Stabling bigger horses? As a continuation from my article on how big should a horse stall be, http://equinefacilitydesign.com/facility-planning-design/big-horse-stall.htm, most of us are accustomed to average barns for average horses: twelve foot by twelve foot stalls, with doors about four feet wide. (In fact, you might not have ever considered the width of your stall door — they seem pretty uniform, right?)
But as draft and draft crosses become more popular as riding and recreational horses, it’s time to consider whether the average stall is the right size for our larger mounts. Not because they might be taller — a seventeen hand Thoroughbred and a seventeen hand Percheron might be the same height on paper, after all — but because they’re broader, bigger-boned, and altogether wider in the hips and shoulders.
While a draft horse who receives plenty of exercise, whether through turn-out or work, will be content with a traditional twelve foot by twelve foot stall, if your horse spends much of his time indoors, he’ll want a little extra space. Fourteen by fourteen feet is considered a good expansion for larger horses. This gives horses a little more space to turn around, lie down, and roll without getting cast against the stall walls. You’ll also have more space for furnishings like buckets and feed-bins without giving your horse obstacles to bump into (or dirty with manure).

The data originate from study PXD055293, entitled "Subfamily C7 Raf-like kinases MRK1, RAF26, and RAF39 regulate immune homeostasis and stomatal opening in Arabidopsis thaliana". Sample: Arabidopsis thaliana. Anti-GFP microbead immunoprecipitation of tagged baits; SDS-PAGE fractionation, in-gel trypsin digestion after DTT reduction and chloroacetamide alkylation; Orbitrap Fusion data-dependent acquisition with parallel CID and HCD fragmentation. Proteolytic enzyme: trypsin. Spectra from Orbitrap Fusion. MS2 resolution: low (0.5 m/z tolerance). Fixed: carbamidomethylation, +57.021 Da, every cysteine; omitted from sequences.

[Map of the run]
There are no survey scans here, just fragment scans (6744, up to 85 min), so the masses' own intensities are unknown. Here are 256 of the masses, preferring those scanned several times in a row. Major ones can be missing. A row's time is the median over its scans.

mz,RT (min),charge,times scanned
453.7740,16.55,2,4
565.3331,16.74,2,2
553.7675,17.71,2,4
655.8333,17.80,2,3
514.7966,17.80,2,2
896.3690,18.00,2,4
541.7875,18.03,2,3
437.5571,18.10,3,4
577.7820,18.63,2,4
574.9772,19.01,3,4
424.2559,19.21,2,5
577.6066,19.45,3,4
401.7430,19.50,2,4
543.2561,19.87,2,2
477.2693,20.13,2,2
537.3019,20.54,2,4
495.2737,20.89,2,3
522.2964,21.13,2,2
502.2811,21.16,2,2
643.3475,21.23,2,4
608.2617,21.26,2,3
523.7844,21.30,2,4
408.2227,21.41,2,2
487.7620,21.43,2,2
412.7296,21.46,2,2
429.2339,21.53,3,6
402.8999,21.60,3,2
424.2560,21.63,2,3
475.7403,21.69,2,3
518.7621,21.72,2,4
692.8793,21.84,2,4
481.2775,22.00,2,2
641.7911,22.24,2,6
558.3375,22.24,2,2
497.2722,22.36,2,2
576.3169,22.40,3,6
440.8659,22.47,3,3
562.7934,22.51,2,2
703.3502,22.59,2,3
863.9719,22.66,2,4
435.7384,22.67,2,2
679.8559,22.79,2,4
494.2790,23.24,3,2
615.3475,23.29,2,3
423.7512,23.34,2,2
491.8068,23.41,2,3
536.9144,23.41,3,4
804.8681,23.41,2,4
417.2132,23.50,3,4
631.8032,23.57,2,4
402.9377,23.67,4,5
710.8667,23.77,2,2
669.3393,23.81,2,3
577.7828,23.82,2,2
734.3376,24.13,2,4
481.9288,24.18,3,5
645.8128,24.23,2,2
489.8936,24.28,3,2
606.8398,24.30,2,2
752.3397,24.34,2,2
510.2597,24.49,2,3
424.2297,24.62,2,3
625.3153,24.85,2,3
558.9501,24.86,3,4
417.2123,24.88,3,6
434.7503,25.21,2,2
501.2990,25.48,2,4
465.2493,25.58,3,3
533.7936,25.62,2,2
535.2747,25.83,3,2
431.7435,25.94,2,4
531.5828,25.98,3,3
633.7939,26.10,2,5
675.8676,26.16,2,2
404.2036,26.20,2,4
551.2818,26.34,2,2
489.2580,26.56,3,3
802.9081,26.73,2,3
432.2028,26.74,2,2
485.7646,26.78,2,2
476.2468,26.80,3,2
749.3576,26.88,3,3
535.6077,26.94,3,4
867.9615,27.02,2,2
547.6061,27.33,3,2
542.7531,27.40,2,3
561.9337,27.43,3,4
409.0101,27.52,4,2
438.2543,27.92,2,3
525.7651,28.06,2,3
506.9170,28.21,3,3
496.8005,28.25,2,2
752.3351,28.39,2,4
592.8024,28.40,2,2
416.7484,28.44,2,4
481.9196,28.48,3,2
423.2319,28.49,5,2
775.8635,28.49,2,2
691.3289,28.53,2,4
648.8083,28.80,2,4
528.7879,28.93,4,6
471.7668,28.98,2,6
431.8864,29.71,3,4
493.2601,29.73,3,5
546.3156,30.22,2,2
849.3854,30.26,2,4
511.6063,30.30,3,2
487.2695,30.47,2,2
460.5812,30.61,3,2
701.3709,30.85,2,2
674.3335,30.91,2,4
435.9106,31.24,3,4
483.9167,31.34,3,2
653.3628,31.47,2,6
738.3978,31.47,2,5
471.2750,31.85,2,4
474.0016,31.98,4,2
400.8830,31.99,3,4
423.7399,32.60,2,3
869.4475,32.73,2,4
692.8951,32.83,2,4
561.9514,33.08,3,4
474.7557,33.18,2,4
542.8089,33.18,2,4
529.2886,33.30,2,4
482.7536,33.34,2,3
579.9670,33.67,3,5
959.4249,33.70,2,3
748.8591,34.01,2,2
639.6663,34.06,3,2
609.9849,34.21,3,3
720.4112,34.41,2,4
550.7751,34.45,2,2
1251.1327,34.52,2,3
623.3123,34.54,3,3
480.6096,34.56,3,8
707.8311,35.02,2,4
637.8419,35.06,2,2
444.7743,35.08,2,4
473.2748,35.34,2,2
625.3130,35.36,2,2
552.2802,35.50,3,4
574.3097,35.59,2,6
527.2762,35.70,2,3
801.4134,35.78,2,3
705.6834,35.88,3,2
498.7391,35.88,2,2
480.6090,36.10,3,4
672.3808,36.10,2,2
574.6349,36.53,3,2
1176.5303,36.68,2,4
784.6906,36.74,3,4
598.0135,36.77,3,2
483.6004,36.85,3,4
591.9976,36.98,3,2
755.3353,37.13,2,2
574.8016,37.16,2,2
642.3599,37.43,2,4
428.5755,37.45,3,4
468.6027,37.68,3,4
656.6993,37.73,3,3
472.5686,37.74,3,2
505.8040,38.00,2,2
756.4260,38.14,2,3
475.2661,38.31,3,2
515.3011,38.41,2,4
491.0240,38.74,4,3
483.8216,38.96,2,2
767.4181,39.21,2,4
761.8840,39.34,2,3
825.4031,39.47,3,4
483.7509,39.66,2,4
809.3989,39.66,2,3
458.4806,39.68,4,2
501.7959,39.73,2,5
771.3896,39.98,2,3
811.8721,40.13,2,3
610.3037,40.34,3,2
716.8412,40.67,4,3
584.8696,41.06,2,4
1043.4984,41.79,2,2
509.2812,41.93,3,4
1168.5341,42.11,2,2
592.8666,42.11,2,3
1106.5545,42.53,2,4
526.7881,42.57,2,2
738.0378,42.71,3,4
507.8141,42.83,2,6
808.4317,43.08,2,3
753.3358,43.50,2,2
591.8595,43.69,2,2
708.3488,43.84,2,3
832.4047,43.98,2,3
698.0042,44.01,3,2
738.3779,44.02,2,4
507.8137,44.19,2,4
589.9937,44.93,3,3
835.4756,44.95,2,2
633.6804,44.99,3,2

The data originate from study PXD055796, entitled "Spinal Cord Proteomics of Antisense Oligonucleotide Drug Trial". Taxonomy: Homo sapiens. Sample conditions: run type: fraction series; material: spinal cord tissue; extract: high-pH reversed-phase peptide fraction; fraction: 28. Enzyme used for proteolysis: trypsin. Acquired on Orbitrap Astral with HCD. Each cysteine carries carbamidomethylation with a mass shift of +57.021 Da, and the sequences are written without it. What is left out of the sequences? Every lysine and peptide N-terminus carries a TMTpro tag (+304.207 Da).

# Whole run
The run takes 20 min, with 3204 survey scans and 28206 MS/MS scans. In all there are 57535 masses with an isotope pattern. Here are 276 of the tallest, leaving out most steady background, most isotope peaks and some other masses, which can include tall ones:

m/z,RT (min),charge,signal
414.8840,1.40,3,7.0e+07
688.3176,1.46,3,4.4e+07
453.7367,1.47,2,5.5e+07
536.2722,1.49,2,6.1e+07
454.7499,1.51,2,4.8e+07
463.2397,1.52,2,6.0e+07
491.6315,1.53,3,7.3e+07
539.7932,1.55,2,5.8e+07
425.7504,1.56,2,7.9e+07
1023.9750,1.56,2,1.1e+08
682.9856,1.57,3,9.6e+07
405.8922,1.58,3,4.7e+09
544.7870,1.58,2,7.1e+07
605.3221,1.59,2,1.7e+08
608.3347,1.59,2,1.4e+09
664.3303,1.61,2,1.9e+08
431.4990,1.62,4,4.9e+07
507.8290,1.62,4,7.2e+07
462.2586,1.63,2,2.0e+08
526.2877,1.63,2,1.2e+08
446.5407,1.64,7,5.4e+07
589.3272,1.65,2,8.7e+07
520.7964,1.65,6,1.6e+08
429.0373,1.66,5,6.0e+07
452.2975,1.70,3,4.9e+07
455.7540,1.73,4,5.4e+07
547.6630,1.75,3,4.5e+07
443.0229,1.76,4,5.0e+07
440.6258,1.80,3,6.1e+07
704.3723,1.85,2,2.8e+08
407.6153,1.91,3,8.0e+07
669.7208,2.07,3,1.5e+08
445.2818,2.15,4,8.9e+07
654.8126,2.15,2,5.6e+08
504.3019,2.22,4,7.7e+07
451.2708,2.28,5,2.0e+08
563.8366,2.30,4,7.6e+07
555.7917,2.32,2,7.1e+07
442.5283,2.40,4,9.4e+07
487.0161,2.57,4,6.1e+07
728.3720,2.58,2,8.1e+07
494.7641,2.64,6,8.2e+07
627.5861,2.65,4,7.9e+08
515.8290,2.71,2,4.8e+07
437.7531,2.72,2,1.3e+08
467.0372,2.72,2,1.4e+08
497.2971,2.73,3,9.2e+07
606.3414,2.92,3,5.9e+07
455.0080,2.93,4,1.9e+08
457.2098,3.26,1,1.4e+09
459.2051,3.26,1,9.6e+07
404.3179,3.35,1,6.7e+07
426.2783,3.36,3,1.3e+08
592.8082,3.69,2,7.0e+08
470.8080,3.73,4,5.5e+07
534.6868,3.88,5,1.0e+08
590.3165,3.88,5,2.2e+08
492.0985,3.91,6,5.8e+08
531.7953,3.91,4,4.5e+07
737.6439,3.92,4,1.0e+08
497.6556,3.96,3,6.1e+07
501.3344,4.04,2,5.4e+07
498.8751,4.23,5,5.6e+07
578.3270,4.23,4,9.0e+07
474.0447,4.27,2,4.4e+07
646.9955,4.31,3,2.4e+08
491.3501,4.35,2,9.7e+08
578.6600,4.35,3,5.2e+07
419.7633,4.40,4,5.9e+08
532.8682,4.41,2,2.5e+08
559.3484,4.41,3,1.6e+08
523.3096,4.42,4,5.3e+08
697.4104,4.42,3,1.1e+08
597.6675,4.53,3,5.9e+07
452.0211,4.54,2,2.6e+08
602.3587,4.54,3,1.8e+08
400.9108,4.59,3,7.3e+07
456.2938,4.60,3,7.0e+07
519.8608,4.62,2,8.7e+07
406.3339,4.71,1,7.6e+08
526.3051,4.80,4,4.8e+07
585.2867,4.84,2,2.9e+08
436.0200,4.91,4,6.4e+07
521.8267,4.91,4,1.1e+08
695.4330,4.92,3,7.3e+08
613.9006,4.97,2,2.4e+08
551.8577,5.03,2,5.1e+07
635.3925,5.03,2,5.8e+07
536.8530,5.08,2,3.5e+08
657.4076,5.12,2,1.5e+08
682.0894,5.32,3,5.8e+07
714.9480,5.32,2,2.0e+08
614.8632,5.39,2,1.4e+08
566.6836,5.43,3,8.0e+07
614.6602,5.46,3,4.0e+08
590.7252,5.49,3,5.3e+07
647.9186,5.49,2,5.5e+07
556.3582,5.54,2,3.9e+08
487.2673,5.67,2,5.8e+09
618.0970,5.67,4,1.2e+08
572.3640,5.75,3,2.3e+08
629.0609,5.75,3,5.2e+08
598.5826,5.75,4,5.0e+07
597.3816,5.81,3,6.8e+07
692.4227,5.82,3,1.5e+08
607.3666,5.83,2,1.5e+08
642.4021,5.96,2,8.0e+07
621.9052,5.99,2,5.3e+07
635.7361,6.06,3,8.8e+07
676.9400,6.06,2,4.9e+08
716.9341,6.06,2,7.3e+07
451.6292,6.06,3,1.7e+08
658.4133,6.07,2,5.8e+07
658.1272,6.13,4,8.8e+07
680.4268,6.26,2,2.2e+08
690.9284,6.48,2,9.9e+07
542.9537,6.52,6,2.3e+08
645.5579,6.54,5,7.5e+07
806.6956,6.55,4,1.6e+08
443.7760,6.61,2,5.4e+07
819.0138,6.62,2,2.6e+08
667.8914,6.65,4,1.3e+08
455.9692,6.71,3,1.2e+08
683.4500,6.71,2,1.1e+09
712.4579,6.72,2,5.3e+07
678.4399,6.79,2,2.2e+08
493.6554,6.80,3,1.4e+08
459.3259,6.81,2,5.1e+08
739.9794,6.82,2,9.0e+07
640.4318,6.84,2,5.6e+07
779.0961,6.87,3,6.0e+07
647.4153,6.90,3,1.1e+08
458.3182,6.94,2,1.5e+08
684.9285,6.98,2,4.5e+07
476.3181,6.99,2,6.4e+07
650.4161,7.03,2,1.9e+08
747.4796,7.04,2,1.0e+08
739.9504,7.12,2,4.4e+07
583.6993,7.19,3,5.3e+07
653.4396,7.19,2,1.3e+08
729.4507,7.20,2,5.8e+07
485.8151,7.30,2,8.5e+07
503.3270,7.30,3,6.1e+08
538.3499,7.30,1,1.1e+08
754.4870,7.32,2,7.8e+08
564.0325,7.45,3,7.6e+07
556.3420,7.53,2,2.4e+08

A more slim riding horse can be safely led through a 48” wide door, but you’ll need to take special care with a broad-hipped Percheron, Clydesdale, or similarly-built breed if you have only (!) four feet of space to walk him through. Cut a turn too tight, and you’ll end up with bruised and scarred hindquarters from banging into the stall door. Consider a door as wide as 60” to avoid collisions and possible danger from a rushing, claustrophobic horse trying to get through his narrow doorway as quickly as possible.
As we see more draft horses enter the ranks of riding horses, we’ll have to take into consideration that these larger horses need a little bit more stabling space than average-sized horses. Stabling draft horses isn’t that different from stabling any other horse, though. Adding just a few inches here and there can make a big difference for their comfort and safety.